The Good: Funny songs, Decent interjections between songs
The Bad: Nothing unique to this album, Available in a better form.
The Basics: An Evening Wasted With Tom Lehrer might well be better for those who do not own anything else by Lehrer or those looking to get into him, as opposed to fans.
As I soar through the library, albeit a small one, of Tom Lehrer's albums, I find myself impressed in general how enduring most of his albums are. After all, I first learned of his existence from his very political album That Was The Year That Was, which makes a number of dated political references. His earlier works, though, are much more universal humor and they are funny songs.
Unfortunately, on An Evening Wasted With Tom Lehrer, Tom Lehrer gives a decent performance, but one that does not hold up all that well on its own, especially when compared to other Lehrer albums. In truth, An Evening Wasted With Tom Lehrer is simply a live recreation of his album More of Tom Lehrer (reviewed here!). There are no additional tracks, no bonus features, nothing outside what a Tom Lehrer fan would already have if they owned that album.
With eleven tracks, clocking in at 41:21, An Evening Wasted With Tom Lehrer is very much an exploration of Tom Lehrer's warped and brilliant intellect. He wrote all of the songs and performs them solo with a piano. As well, he plays the piano on all of the tracks and takes a production credit on this album. As worthwhile, he provides "notes" on each song as he introduces each track comedically to an audience that eats it right up. He is funny, charming and a true American original.
And all of these songs would be spectacular if we didn't already have them in a different form. Sure, he is funny when he comments before several of the songs, but it's not enough to sell the album.
Lyrically, An Evening Wasted With Tom Lehrer is a collection of general comedy ranging from a satirical Christmas carol ("A Christmas Carol"), educational humor ("Oedipus Rex," "The Elements"), and political commentary ("It Makes A Fellow Proud To Be A Soldier"). He even throws in his brand of love songs, like "She's My Girl" and "The Masochism Tango." Every song garners a laugh (there is an audience clapping and laughing to prove it!) and after years of listening to it, there are still many smiles and chuckles to be had from Tom Lehrer on this album.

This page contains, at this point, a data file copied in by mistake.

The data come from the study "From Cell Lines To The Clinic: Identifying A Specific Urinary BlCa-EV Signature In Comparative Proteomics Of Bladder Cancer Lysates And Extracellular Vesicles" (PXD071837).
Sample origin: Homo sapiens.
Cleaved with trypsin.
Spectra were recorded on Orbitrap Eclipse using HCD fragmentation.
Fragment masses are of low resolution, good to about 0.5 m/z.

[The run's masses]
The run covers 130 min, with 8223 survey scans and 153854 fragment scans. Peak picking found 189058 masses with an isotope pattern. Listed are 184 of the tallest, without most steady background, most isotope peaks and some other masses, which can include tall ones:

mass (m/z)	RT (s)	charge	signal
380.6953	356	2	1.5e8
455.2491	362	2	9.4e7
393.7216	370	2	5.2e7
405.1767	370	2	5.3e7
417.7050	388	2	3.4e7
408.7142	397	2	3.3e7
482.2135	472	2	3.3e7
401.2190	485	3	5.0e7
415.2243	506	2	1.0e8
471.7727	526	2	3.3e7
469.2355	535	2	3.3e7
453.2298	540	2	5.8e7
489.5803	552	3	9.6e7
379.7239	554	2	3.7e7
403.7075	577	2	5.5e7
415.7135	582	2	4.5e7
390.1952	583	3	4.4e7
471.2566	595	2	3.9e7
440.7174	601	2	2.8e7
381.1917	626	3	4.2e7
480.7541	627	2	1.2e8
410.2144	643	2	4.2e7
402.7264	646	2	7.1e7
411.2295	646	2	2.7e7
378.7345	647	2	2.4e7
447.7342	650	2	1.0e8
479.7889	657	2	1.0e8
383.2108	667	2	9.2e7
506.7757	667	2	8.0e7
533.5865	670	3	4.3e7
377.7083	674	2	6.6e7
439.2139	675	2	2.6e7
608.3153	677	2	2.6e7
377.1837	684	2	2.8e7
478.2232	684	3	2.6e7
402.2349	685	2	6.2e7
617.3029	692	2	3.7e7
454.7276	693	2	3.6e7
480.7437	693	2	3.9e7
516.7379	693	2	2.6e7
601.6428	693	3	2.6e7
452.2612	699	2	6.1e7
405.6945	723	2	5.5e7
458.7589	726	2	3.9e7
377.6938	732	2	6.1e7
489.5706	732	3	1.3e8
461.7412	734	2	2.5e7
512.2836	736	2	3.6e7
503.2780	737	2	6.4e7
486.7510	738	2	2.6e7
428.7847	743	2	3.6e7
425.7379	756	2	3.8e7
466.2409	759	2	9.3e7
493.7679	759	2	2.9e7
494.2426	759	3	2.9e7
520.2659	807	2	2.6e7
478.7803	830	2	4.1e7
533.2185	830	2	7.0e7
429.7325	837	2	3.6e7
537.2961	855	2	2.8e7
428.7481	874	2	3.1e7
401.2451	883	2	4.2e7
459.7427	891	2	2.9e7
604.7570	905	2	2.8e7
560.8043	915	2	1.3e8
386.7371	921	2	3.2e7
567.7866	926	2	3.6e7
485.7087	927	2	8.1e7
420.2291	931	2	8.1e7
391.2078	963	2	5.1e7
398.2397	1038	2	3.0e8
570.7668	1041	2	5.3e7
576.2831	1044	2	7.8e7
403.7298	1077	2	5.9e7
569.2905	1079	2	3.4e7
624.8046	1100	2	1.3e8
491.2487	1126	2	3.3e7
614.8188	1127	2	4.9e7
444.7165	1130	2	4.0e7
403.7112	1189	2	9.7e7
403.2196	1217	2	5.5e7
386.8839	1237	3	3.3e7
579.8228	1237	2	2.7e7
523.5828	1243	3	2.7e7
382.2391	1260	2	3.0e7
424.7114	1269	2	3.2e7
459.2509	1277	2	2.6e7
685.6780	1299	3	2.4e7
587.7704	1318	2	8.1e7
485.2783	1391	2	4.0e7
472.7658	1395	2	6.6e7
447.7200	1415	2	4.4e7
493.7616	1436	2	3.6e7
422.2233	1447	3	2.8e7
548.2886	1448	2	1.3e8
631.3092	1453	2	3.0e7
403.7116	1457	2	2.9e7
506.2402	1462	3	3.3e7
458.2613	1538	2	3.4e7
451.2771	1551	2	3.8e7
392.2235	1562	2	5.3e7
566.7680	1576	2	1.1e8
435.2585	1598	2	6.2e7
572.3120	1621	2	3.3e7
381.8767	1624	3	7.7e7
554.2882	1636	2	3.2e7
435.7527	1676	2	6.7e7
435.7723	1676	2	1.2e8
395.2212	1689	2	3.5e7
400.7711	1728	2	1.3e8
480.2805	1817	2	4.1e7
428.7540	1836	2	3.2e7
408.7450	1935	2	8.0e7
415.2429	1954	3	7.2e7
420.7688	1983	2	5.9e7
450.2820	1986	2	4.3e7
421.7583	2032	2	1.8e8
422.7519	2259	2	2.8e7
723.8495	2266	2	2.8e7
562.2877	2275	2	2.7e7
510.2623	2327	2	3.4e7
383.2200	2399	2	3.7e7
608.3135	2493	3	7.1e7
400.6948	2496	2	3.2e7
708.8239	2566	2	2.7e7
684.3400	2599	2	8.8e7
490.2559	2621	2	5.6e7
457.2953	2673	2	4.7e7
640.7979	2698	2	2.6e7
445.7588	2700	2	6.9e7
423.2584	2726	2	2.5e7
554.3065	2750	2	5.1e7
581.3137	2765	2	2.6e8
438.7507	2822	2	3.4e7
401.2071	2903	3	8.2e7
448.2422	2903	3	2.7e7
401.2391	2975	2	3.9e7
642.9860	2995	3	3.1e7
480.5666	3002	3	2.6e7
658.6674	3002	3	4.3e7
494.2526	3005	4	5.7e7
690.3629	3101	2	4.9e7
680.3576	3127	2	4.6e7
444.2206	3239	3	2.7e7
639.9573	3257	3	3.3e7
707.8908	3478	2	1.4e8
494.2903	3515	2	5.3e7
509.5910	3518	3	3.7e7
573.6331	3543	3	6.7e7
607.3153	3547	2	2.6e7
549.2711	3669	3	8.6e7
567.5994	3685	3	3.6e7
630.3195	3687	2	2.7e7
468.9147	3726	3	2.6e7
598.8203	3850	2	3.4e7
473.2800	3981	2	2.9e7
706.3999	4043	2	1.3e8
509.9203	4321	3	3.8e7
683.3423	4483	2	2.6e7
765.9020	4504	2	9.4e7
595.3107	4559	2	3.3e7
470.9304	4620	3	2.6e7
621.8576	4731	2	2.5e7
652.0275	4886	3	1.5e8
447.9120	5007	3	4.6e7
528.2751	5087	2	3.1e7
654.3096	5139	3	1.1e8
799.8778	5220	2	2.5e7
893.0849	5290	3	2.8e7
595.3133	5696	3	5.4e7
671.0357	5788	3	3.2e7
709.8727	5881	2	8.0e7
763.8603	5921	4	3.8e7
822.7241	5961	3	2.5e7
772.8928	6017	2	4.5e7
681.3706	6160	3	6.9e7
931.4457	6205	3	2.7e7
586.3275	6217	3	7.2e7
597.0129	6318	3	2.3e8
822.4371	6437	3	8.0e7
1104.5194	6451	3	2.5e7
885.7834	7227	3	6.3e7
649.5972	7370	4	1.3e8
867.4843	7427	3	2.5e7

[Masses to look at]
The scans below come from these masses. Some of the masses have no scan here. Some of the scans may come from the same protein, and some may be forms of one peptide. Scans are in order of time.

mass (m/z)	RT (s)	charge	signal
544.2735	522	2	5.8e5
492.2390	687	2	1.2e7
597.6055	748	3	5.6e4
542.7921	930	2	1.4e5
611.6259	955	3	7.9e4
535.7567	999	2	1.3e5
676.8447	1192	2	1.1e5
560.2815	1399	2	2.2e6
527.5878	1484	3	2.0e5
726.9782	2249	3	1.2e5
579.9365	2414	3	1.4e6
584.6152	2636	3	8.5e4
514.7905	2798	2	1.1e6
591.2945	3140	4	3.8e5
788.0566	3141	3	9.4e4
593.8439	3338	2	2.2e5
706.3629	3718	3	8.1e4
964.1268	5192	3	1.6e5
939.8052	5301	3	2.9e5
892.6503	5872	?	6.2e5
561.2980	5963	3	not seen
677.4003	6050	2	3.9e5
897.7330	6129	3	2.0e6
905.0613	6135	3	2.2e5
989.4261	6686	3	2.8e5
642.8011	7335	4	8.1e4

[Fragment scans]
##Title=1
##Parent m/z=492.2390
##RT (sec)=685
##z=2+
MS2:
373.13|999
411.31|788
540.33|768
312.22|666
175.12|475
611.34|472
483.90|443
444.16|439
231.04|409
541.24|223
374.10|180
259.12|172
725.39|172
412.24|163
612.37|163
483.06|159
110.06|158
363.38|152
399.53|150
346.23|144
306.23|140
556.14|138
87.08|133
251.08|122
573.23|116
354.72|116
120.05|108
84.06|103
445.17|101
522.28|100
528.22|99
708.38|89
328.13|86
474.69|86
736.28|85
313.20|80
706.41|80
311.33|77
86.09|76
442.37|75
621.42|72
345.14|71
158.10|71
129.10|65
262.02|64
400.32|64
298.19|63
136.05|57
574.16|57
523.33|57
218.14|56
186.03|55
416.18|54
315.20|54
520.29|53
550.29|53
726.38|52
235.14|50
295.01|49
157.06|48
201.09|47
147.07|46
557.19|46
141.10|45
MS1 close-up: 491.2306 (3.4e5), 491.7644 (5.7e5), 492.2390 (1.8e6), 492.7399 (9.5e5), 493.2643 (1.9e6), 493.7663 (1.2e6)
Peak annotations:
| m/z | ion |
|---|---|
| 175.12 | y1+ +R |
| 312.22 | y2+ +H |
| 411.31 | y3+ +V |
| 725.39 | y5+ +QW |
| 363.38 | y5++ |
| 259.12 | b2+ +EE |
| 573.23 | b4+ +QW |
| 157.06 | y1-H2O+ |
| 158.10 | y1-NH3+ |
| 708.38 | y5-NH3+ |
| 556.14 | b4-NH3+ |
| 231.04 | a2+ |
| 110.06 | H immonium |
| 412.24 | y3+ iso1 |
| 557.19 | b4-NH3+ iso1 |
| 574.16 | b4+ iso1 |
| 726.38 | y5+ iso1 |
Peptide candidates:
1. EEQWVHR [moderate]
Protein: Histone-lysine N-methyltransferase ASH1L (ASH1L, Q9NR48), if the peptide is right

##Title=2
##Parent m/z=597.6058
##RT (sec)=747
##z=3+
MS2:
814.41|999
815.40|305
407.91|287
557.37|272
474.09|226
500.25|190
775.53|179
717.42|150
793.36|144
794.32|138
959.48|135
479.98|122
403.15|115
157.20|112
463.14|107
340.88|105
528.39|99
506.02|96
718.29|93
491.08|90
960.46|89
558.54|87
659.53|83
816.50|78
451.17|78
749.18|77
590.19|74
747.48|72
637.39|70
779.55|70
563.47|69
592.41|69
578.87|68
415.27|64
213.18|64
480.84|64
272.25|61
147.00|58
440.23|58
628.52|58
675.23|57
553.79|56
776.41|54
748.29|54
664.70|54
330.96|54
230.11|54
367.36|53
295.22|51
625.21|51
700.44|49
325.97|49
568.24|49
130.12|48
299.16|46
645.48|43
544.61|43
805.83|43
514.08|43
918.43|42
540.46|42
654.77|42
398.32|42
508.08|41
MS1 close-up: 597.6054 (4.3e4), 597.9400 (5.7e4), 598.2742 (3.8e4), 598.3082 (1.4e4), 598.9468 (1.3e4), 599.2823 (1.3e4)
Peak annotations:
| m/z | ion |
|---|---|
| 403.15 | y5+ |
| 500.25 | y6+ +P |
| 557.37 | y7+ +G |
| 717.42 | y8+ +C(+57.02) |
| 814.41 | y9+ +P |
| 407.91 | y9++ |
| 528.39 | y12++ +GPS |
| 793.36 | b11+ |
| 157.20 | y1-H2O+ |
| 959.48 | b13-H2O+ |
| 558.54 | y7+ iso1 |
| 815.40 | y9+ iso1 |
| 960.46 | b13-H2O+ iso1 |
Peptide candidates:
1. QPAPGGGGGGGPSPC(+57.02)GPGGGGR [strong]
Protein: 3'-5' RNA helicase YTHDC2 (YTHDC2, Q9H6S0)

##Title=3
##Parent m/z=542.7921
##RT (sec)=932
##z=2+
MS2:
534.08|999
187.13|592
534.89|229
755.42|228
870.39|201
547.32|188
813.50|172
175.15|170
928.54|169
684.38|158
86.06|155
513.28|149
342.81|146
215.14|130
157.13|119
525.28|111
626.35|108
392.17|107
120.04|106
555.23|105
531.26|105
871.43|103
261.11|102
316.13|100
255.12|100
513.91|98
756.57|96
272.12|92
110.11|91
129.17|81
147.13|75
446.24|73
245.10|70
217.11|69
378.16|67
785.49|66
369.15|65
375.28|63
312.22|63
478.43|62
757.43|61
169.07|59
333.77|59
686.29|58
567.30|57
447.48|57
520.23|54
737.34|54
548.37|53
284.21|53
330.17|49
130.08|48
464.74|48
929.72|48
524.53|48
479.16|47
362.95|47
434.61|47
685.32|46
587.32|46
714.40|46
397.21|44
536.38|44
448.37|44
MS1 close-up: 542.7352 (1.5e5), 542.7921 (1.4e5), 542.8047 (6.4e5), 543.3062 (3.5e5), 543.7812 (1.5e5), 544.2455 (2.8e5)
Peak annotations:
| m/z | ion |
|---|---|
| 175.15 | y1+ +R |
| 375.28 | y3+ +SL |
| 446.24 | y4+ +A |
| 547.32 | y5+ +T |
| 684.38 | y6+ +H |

His outrage over commercialism is well expressed in "A Christmas Carol," when he sings, "On Christmas Day you can't get sore, / Your fellow man you must adore, / There's time to rob him all the more / the other three hundred and sixty-four. / Relations, sparing no expense, 'll / Send some useless old utensil . . . It doesn't matter how sincere it / Is or how heartfelt the spirit, / Sentiment will not endear it, / What's important is the price." He was well ahead of the curve with this dissatisfaction when he originally wrote the song, but the truth of that resonates to this day. Lehrer manages to be universal with humor, which is a very difficult feat.
He is also ahead of the antiwar movement and his politics are quite clear; he is an antinuclear pacifist. As a liberal in these trying days, it is refreshing to have comedy that appeals to my sensibilities. When Lehrer sings, "Our captain has a handicap to cope with, sad to tell. / He's from Georgia, and he doesn't speak the language very well. / He used to be, so rumor has, / The dean of men at Alcatraz, / It makes a fellow proud to be . . . a soldier" ("It Makes A Fellow Proud To Be A Soldier") it still makes me laugh. Lehrer's live presentation of it is accented with his unique, ironic intonations.
Perhaps the only truly unique aspect of An Evening Wasted With Tom Lehrer is his introduction to "In Old Mexico." Lehrer tells the story of the doctor who studied the gall bladder as a winding way into the song and it is cute.
This is definitely an adult album, though the language is very tame. Then again, Lehrer uses proper grammar throughout the entire recording, so perhaps the humor would go over young people's heads. Still, anyone over thirteen is likely to understand the references, like, "Let our love be a flame, not an ember, / Say it's me that you want to dismember. / Blacken my eye, / Set fire to my tie, / As we dance to the Masochism Tango . . . Bash in my brain, / And make me scream with pain, / Then kick me once again, / And say we'll never part" ("The Masochism Tango").
Lehrer's humor is well-presented with him on his piano, though there are moments his voice slips a little. Vocally, he manages through the most complex song ("Clementine") and he is articulate and clear throughout.
Instrumentally, the music is very simple musical comedy of a man and his piano. It is fine and the tunes are catchy, but it is not terribly sophisticated. And, again, it is nothing a fan has not heard before. Moreover, I loathe live albums where the laughter or crowd noises are prominent and this album has both . . . frequently.
As a fan of Tom Lehrer's works, I would be remiss in simply recommending this disc when there is the definitive boxed set of Lehrer's works. That is The Remains Of Tom Lehrer (reviewed here!) and it includes this album and the rest of his works in one place, making it an even better deal! Indeed, I recommend that instead of buying this as a separate album. It is a better use of the medium and somehow it seems less obvious alongside his other live album.
For other comedy albums, please visit my reviews of:
Family Guy Live From Las Vegas
Songs In The Key Of Springfield
Monty Python Sings
For other music reviews, please check out my Music Review Index Page for an organized listing!
© 2013, 2008 W.L. Swarts. May not be reprinted without permission.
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